Putting the ‘honesty’ in its products with its certified-organic ingredients.
By Anne Sedjo
“Onesta” is Italian for “honesty.” This ethic is high on zoologist Heidi Junger’s list of what her company, Onesta Organics Inc. in San Diego, should provide to its customers. These days, companies can claim they have organic ingredients. Many natural and holistic pet-food retailers know complexities exist in such statements.
Dr. Junger says her company was the first to sell USDA-certified organic pocket-pet food with its Pet Pasta. Although bigger companies with more capabilities to produce larger amounts of product have “caught up,” according to Junger, certifications remain a top priority to Onesta Organics. In fact, six certification stamps appear on the home page of the Web site.
Junger highlights the USDA Organic certification on the Onesta Organics site.
“USDA organic certification is the only way that people can be sure that the product is organic,” Junger says. “Organic certification is the only way to guarantee that organic claims made for pet foods are verified by an independent and USDA-accredited agency. Without a certified-organic claim or the USDA organic seal, everybody can claim their pet food is organic, but consumers should know that such noncertified organic claims have not been substantiated by an independent third party.
“I try to educate customers and retailers, too,” she continues. “Some of the retailers know the difference already but some don’t. Before I started this business, I, too, didn’t fully understand the difference between certified organic and organic claims without certification, as they apply to pet-food products.”
Junger first started putting out the Pet Pasta treats for small animals in 2006. She expanded into the dog market with Veggie-Hides. She currently is working on a cat food. She has a small team of four part-time or temporary employees and says this approach suits her company at this time.
“The advantage of a small-team approach is that I know exactly what is going on every step of the way, from ingredient sourcing (where it was grown) to manufacturing details (processing protocols and sanitation issues),” she notes.
Junger’s past augments her interest in producing food for pets. She grew up with animals in the Austrian countryside and wanted to help them with her work in zoology. She also was a scientific investigator.
Onesta Organics Inc.
At a Glance
Owner: Heidi Junger
Location: San Diego
No. of Employees: Four part time
Flagship Product: Pet Pasta and Veggie-Hides
No. of Years in Business: Three
“I believe I come to the pet-food industry with a very good knowledge base and the tools to understand what animals need,” she explains. “At least I hope so. I certainly keep my mind open. I surely can’t make any compromises. If I make a treat, and I know how I can make it good, I can’t make it with cheaper, noncertified organic, low-quality, possibly allergenic or unhealthy ingredients, such as refined ingredients, because I know that these ingredients don’t deliver a product that would be safe and optimally support animal health.”
She further explains it does become more expensive to use human-grade ingredients instead of feed-grade ingredients and to use a certified-organic ingredient over one that has been exposed to pesticides, but says a more-educated public understands.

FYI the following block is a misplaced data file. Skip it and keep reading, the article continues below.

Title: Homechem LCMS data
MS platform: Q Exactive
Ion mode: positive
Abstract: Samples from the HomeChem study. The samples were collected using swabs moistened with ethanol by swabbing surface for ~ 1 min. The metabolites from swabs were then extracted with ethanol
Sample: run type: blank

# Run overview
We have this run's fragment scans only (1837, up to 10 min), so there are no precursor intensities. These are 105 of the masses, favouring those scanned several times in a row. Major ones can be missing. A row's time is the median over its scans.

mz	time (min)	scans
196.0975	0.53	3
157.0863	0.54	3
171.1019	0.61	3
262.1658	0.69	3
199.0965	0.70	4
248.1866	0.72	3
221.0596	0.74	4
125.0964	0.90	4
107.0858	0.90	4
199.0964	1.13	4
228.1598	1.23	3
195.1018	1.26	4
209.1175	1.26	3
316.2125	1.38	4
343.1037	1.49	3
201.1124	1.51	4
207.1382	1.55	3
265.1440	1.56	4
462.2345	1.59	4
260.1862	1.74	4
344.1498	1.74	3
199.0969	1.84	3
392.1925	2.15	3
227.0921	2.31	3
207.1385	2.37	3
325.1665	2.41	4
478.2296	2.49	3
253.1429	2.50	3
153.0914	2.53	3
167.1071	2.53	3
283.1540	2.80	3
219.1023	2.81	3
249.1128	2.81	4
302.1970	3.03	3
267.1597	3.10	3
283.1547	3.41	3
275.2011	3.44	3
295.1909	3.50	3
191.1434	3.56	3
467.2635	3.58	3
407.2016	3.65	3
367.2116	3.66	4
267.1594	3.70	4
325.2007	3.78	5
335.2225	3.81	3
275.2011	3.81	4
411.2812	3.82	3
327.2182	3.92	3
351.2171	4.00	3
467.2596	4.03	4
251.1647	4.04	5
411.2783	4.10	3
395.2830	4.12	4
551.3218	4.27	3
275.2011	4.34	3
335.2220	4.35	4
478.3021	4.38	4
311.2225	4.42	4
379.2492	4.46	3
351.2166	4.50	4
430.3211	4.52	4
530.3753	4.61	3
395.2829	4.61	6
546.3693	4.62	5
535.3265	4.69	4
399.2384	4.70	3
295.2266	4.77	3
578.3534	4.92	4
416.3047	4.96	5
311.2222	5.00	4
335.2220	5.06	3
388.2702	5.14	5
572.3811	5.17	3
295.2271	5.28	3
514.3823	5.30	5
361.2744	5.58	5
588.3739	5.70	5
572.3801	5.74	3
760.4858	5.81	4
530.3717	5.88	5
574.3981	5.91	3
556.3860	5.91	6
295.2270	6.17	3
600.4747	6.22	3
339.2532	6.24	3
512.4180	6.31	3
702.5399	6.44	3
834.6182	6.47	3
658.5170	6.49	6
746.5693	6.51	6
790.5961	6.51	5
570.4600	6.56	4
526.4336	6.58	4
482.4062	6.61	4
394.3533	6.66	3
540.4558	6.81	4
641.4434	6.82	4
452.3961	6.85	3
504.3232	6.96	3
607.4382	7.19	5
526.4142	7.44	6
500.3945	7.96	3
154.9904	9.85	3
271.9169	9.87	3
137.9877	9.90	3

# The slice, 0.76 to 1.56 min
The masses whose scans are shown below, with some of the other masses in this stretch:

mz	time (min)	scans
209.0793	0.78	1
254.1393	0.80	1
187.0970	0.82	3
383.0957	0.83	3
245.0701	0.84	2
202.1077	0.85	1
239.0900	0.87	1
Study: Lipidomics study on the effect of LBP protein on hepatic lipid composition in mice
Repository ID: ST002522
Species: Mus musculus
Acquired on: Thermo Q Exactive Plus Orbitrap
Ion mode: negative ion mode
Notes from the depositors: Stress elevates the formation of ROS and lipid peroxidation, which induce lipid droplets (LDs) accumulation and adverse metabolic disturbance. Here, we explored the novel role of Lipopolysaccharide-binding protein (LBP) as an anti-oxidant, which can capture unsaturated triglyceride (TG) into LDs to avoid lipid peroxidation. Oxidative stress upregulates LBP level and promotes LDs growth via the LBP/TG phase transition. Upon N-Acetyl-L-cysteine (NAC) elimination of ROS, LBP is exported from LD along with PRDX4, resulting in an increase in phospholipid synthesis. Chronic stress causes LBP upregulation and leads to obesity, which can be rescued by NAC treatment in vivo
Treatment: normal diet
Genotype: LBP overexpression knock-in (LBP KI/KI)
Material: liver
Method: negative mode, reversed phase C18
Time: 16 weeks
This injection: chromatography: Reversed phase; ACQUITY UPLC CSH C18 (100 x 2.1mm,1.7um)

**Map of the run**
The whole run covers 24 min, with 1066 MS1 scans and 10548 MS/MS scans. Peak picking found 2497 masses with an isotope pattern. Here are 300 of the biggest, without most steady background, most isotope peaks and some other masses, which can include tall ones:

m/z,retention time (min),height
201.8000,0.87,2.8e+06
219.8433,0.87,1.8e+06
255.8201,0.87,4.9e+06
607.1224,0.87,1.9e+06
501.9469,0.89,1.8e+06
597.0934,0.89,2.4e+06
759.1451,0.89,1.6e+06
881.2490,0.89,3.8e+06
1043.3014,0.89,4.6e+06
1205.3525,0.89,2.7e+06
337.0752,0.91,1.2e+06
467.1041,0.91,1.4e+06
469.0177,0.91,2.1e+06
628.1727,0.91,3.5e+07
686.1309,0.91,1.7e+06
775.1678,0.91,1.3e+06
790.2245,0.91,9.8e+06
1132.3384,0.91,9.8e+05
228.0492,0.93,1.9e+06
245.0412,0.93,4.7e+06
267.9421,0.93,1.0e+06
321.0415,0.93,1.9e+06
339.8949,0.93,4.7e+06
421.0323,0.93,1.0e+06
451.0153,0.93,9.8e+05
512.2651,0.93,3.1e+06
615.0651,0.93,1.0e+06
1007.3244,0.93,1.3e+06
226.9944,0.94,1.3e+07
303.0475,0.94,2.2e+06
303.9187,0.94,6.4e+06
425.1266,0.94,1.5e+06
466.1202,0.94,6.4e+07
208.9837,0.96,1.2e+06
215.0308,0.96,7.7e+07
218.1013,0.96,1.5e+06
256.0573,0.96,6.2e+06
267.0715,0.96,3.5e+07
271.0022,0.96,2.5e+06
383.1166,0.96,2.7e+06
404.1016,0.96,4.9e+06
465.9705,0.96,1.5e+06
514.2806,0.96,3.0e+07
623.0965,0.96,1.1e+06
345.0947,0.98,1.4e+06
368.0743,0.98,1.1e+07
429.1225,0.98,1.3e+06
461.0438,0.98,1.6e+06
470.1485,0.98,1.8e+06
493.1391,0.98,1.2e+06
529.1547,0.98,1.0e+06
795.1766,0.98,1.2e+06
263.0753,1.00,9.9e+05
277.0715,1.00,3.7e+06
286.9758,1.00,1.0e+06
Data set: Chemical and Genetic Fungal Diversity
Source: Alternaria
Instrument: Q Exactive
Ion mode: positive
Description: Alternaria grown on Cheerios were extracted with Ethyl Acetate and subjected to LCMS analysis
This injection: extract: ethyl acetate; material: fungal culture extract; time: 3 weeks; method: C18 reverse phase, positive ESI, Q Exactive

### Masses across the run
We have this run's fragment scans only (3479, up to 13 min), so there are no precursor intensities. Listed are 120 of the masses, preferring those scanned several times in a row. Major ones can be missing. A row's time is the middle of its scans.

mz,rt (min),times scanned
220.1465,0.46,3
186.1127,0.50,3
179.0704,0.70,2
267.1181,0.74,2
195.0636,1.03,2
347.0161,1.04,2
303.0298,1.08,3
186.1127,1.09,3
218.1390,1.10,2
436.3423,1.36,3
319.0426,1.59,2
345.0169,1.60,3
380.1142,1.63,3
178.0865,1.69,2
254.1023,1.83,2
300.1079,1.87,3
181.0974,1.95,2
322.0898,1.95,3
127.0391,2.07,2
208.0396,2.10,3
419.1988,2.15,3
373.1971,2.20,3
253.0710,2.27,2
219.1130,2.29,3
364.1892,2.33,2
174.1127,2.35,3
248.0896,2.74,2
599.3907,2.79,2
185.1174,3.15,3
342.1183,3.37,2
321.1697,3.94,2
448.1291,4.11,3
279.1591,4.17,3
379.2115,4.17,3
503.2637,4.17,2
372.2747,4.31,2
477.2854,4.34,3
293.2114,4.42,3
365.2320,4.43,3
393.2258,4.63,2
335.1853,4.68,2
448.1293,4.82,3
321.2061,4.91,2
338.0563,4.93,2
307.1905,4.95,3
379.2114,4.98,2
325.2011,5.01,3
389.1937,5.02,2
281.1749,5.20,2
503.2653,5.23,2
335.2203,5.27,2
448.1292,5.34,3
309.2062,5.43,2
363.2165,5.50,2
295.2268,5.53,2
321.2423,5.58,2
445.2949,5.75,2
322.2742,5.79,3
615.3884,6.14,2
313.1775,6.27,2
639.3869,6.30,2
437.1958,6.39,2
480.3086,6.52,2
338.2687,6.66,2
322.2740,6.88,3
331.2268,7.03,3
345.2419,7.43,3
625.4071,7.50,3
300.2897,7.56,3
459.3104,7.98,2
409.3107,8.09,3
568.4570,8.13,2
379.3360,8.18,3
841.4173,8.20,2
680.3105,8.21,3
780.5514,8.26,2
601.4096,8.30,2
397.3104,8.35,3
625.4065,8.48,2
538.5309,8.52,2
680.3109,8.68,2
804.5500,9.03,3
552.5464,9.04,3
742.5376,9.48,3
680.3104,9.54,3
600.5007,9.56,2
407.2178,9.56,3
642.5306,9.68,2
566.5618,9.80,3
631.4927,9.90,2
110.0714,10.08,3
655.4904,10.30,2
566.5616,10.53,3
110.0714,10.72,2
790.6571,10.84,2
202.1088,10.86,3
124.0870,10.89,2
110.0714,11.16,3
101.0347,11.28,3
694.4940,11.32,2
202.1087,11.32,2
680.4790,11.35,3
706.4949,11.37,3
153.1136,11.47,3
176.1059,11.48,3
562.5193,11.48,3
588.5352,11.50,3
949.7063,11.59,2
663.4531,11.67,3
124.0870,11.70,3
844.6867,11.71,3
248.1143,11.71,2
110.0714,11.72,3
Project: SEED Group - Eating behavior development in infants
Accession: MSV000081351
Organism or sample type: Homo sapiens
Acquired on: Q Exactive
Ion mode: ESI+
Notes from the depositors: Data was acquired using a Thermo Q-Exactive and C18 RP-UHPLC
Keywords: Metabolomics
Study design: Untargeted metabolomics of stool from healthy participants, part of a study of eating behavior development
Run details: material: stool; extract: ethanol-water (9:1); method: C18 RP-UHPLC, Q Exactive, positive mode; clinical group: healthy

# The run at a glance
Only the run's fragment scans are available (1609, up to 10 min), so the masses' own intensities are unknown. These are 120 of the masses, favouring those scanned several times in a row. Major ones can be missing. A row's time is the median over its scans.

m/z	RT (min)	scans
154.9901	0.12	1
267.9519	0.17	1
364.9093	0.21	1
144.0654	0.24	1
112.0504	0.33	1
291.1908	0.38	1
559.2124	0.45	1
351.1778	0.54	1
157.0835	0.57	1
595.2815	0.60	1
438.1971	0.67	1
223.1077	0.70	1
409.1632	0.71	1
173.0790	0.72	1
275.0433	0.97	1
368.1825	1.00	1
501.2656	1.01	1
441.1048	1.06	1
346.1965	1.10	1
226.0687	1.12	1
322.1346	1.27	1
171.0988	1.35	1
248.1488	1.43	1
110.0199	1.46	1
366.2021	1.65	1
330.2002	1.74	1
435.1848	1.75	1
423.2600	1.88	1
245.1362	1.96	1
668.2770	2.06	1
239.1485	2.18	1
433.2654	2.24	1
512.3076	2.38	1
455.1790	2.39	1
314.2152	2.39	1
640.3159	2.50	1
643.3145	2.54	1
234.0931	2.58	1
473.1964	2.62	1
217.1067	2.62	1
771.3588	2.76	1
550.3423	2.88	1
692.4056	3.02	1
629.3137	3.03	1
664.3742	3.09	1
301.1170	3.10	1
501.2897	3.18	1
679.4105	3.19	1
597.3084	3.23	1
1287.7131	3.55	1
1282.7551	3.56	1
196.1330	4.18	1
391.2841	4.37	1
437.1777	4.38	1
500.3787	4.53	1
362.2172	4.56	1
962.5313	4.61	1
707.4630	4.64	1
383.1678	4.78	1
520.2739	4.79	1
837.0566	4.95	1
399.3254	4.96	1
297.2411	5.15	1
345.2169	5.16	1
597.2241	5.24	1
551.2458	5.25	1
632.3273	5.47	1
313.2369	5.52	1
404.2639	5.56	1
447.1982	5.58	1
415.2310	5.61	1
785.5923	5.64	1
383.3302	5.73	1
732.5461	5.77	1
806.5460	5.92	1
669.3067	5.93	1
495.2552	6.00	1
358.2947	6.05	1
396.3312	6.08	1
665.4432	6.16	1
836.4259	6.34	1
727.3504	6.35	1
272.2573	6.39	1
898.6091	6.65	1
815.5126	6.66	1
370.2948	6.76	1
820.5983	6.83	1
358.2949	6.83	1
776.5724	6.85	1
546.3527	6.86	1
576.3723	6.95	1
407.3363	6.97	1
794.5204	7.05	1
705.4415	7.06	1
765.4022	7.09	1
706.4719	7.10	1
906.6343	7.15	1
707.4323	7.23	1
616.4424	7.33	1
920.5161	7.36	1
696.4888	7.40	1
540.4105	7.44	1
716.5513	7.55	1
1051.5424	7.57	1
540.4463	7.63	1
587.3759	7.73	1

“People who don’t know much about the topic and who don’t recognize the difference in quality don’t see a reason to pay more for a pet food if they can get another one for less money,” she says. “If you don’t realize that the cheaper food is over-processed and made of cheaper, unhealthier ingredients, why would you pay more?”
She adds that the visibility of the dog- and cat-food recalls has brought more awareness.
In addition to some benefits mentioned above, Junger says Onesta Organics uses hypoallergenic ingredients and no corn, soy, rice, gluten, sweeteners, artificial colors or synthetic chemicals. She describes the treats as human-grade and “dehydrated at a very low temperature, a process that yields live-food treats that are the next best thing to raw foods.”
“We use no food fragments,” she says. “Every time you isolate a nutrient out of a whole food, you can run into a problem. If you rely instead on the nutrients that occur naturally in the food, you can be sure that these are more bioavailable and rarely pose potentially serious health risks. Such endogenous nutrients can even act as buffers, balancing the actions of other nutrients that might otherwise have little, or perhaps even exaggerated, responses if delivered in isolated form.
“We believe that in order to provide potent and safe, naturally occurring nutrients and to keep supplementation with isolated nutrients to a minimum, it’s best to start with live ingredients and process these in ways that keep valuable endogenous nutrients alive and active,” Junger continues. “Where continuous supplementation is required, we attempt to do so with natural, rather than synthetic, nutrients.”
Junger started writing a blog on the Onesta Organics Web site in May 2008. She provides regular updates about nutrition in pet food and the benefits of knowing about ingredients. Further information about Onesta Organics’ philosophy and practices can be found on the Web site. <HOME>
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